‒ This is it, they do not hear it so often! Most Russian women, apart from their Italian husbands, also live in a strictly Italian environment. This is why it is so hard to convince the child of importance of Russian, to encourage the child learn it, read Russian books… Our main purpose was to teach Russian as it is taught at home – something, many our students were deprived of at home. In addition, not all the children born in Italy visit Russia. We try to provide them with the cultural background they are missing, growing up in Italy. Apart from basic Russian grammar, it is also Russian cultural traditions, habits and, what is most important – face-to-face interaction. This is why an arts centre is the best possible opportunity for socialization.
Lessons at the Centre of Russian Language and Culture
‒ How did the school develop?
‒ A rumor spread about us. Then, we found premises with five rooms through our friends and the number of children grew. But we still had a problem – we had few teachers. It’s an interesting contradiction – there are now much more Russians in the city, but only few of them are professional philologists or teachers. Furthermore, we are quite a semi volunteer organization and have little money.
After that, we had a literature problem – it was impossible to download on the internet at first. Now the choice is big, but not much of it match our purposes. We visit seminars, conferences, buy Russian textbooks, but do often come across the fact that they do not suite our children. For example, how do we explain the Italian children what is autumn sludge or winter snowfalls, when they have only seen it a couple of times in the mountains?
We have 90 children now, 10 permanently working groups. In general, children come on Saturdays. Russian often takes the last place of importance among additional lessons after football, dance classes, gymnastics, music, as we are an art centre of additional education.
Now, we do not have a purpose to make a school with strict standards – there is no demand for it. But there is demand for a socially comfortable environment with educational elements. For instance, we have introduced an arts and crafts class. We do not just draw or model, but also make Russian arts and crafts familiar to children. We have recently started a course, where we tell how Khokhloma and Gzelian ceramics emerged. We are glad to know, that sometimes children like it more here, than at Italian school and they come to our lessons with pleasure.
‒ We often mention “the Russian signs” in Florence…
‒ Yes, they are very significant. By the way, at the old Lutheran Allori cemetery, there are many representatives of the Russian nobility buried. As the cemetery is private, the places have to be permanently paid. But many descendants are not to be found and there comes a moment, when all the unpaid remains will be reburied in a collective grave. At the present moment, an expert in the Demidovs, a Russianist Lucia Tonini is finishing a book about the history of Russian cemeteries. The situation with the Russian cemeteries in Italy is more or less equal across Italy and we are trying to catch attention of the Russian government to the fate of these graves.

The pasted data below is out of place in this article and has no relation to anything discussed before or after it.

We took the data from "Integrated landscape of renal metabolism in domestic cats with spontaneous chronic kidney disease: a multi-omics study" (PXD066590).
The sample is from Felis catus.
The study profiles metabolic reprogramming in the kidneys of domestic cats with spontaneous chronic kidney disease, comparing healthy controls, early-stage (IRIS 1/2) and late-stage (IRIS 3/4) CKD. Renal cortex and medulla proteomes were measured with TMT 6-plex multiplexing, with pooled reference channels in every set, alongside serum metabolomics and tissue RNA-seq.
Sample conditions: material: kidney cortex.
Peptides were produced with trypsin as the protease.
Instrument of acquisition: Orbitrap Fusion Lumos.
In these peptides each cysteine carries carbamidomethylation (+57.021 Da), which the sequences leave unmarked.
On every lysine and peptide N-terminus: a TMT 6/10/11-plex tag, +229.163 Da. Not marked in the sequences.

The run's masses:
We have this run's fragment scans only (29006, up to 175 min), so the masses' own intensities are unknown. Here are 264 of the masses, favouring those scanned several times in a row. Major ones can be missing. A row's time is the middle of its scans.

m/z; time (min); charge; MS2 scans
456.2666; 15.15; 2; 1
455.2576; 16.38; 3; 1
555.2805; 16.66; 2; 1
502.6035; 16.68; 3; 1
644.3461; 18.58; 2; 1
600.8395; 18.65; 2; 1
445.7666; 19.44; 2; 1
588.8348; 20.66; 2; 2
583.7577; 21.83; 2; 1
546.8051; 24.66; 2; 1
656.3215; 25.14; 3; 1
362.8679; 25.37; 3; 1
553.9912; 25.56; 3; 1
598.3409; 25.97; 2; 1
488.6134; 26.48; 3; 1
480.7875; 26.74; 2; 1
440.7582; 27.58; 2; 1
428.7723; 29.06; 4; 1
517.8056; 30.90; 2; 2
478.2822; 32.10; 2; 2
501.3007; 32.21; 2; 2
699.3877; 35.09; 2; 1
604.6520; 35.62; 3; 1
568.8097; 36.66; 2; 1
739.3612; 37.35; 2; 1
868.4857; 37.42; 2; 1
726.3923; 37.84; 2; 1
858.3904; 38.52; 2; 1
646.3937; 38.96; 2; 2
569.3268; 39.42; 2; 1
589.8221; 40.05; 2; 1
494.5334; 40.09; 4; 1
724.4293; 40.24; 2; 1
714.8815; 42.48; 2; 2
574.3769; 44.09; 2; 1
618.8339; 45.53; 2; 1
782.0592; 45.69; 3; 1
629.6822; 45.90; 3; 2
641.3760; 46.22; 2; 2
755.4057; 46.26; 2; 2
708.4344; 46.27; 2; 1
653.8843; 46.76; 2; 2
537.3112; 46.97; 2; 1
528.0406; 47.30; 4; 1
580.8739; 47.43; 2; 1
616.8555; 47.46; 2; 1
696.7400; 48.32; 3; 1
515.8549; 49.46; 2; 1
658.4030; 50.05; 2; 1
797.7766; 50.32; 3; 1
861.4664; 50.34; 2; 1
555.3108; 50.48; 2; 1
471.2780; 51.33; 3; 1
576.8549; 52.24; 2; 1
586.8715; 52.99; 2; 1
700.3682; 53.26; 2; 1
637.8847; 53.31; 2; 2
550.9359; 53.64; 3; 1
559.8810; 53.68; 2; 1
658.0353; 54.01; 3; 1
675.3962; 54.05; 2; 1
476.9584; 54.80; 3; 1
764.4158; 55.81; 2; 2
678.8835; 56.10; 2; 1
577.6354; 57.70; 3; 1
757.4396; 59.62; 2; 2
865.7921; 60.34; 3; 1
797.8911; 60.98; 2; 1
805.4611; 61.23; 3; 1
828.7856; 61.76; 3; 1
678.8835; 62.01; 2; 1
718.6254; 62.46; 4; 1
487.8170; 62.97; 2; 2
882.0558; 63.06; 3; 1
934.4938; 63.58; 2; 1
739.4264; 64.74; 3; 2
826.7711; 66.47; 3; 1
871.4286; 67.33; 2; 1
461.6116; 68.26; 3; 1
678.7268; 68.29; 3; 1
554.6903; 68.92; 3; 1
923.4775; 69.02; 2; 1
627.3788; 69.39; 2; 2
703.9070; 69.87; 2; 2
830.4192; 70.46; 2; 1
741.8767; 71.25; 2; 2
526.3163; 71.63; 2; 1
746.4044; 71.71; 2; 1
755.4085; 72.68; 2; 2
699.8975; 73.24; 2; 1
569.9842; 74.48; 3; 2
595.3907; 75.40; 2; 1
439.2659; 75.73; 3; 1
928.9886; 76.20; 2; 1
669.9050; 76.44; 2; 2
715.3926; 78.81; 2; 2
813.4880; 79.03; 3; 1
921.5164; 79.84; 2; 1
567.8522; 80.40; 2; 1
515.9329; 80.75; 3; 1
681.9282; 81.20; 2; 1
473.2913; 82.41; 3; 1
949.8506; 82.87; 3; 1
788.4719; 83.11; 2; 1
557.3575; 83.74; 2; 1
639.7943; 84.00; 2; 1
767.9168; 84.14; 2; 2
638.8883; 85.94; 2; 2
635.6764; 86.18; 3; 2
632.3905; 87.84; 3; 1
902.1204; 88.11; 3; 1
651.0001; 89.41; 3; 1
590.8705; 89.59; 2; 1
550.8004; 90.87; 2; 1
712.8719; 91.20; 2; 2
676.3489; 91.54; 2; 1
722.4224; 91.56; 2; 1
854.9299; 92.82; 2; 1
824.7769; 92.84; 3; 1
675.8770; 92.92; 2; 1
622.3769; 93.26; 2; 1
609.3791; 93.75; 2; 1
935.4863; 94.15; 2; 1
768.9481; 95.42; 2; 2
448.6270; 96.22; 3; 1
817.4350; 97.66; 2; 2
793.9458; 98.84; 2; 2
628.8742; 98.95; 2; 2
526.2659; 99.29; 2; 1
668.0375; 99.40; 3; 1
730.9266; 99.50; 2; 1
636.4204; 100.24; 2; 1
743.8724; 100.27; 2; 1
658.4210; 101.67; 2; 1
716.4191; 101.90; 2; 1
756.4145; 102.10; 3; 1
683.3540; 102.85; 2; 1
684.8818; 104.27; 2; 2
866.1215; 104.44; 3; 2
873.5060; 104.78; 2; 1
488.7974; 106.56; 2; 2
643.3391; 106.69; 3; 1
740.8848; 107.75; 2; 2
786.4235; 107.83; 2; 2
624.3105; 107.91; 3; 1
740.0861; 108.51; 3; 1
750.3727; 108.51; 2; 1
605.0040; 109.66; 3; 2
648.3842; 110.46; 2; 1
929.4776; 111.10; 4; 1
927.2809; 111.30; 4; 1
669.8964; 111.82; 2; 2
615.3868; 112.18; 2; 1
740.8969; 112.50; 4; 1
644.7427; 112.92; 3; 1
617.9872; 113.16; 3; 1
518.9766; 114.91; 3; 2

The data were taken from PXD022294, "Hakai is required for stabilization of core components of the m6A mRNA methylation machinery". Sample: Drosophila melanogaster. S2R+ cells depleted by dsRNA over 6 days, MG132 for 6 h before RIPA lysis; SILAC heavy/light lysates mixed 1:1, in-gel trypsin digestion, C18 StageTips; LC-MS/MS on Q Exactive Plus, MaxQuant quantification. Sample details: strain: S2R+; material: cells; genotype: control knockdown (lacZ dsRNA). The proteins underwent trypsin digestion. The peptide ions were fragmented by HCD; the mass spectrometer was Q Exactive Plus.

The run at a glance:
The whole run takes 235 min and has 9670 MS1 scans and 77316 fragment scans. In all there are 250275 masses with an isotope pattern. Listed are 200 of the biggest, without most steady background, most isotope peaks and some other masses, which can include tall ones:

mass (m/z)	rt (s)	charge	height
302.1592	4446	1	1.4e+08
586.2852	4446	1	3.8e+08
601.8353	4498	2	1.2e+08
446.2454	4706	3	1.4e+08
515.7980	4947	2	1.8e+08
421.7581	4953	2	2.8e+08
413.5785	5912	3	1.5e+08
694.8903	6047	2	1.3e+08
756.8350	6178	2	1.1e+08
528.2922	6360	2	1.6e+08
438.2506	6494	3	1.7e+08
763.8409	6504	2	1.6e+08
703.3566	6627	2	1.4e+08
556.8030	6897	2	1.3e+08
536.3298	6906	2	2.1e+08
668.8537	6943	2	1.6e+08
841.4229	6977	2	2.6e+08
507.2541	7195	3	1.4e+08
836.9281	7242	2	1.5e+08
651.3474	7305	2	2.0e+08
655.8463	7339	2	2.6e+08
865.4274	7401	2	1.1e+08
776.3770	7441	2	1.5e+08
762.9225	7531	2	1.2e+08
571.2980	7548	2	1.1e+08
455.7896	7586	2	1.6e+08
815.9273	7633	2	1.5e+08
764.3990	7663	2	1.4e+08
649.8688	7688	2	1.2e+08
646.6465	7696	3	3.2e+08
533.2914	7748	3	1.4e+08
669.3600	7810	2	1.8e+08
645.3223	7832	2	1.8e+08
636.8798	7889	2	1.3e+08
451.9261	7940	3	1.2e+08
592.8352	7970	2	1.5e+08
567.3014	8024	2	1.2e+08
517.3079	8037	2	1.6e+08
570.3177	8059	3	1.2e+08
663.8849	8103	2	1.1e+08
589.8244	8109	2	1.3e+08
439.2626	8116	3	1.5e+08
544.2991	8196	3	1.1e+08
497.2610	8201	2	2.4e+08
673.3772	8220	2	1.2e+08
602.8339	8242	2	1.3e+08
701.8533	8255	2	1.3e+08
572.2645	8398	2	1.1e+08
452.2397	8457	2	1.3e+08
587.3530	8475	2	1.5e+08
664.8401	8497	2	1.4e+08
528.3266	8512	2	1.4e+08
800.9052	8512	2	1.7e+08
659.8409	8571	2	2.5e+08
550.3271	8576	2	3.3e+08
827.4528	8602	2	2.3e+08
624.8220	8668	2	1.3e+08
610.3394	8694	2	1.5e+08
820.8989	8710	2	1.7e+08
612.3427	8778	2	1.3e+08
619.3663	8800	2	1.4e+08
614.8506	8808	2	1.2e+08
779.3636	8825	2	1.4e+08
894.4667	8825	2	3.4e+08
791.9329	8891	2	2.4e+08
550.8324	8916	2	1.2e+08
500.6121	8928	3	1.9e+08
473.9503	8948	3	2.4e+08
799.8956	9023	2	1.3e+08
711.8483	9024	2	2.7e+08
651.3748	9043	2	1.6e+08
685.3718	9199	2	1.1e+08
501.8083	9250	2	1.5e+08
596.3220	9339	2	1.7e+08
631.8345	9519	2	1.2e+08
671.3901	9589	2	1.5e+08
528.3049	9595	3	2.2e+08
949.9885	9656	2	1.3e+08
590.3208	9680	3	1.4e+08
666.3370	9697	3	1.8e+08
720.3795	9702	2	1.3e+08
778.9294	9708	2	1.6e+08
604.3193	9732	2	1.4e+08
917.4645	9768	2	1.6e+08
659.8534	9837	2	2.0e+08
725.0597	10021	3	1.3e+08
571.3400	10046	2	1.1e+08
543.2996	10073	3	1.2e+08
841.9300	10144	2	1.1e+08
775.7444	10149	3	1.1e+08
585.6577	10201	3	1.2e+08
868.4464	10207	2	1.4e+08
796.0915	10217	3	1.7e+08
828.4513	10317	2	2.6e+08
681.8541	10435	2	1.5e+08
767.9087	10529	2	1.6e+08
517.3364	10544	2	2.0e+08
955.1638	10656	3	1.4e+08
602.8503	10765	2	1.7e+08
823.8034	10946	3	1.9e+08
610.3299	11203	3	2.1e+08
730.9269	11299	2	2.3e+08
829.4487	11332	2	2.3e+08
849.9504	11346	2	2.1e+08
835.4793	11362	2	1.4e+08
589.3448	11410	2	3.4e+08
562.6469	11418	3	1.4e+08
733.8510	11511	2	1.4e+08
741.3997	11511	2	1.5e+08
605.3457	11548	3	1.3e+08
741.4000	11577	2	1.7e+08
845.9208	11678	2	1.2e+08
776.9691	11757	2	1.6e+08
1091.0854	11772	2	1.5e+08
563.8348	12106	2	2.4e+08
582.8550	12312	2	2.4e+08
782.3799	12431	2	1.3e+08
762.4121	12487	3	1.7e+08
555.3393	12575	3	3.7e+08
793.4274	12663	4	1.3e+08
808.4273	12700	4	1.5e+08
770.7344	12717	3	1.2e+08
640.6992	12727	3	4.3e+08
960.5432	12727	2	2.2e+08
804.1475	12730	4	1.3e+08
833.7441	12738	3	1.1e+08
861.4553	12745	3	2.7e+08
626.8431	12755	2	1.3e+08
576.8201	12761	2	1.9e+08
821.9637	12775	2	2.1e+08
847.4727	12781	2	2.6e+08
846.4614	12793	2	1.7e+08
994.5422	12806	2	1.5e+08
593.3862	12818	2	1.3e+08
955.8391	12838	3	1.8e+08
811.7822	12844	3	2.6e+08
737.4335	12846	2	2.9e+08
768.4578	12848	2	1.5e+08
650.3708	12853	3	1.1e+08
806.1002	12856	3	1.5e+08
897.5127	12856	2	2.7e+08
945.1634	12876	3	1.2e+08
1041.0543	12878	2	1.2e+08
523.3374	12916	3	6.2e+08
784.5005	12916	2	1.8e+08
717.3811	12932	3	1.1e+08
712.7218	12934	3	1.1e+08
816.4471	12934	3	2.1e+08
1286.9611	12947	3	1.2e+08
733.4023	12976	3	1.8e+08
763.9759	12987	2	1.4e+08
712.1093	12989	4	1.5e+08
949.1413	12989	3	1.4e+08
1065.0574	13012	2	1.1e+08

We have already mentioned the Demidovs, who have left a villa with a park and presented an icon stand to the Orthodox church. There was a ballet school some day and the ballerinas of Mariinskiy Theatre taught here. Also Dostoyevsky left his "signs" in Florence - he wrote his "Idiot" here. A memorial plate on the house, where the novel was written, is near Palazzo Pitti. Tarkovskiy's son lives in Florence, the city administration gave him the apartment, where his famous father lived. And also Tchaikovsky, who loved our city. He wrote a lot here and the most outstanding of his works is the "Queen of Spades" opera.
In 2011, we were involved in "Russians in Florence. A Day with Tchaikovsky" project. In the framework of the project, we held concerts, readings of Pushkin's "Queen of Spades" in the famous Oblate library and literary lectures. Based on the composer's letters, we designed and held a guided tour, where Pyotr Ilyich walked himself.
‒ Was the famous "Souvenir de Florence" composed after visiting Italy?
‒ Sure. He composed "Maid of Orleans" and "Queen of Spades" right in Florence. Nadezhda von Meck rented a villa for Tchaikovsky in the Florentine hills, 300 meters from her own Kora villa. The "Maid of Orleans" was written there. When the relationships with von Meck ended, he continued visiting Florence and rented apartments on Arno riverbank. The "Queen of Spades" was written there in 40 days.
He described his free time in Italy in the letters to friends in details. Apart from our expectations about luxurious lives of musicians, the composer had a strict timetable. He worked on a by-order basis, had deadlines. The house, which used to be a small hotel, where Tchaikovsky lived, has no sign on it. Everyone needs this memory - Russians, Italians, who set a high value on our culture, and our children. Of course, they will be proud to be connected with the great Russian culture, I hope. And this memorial sign may become one more step to this, one more "sign" in the Russian history.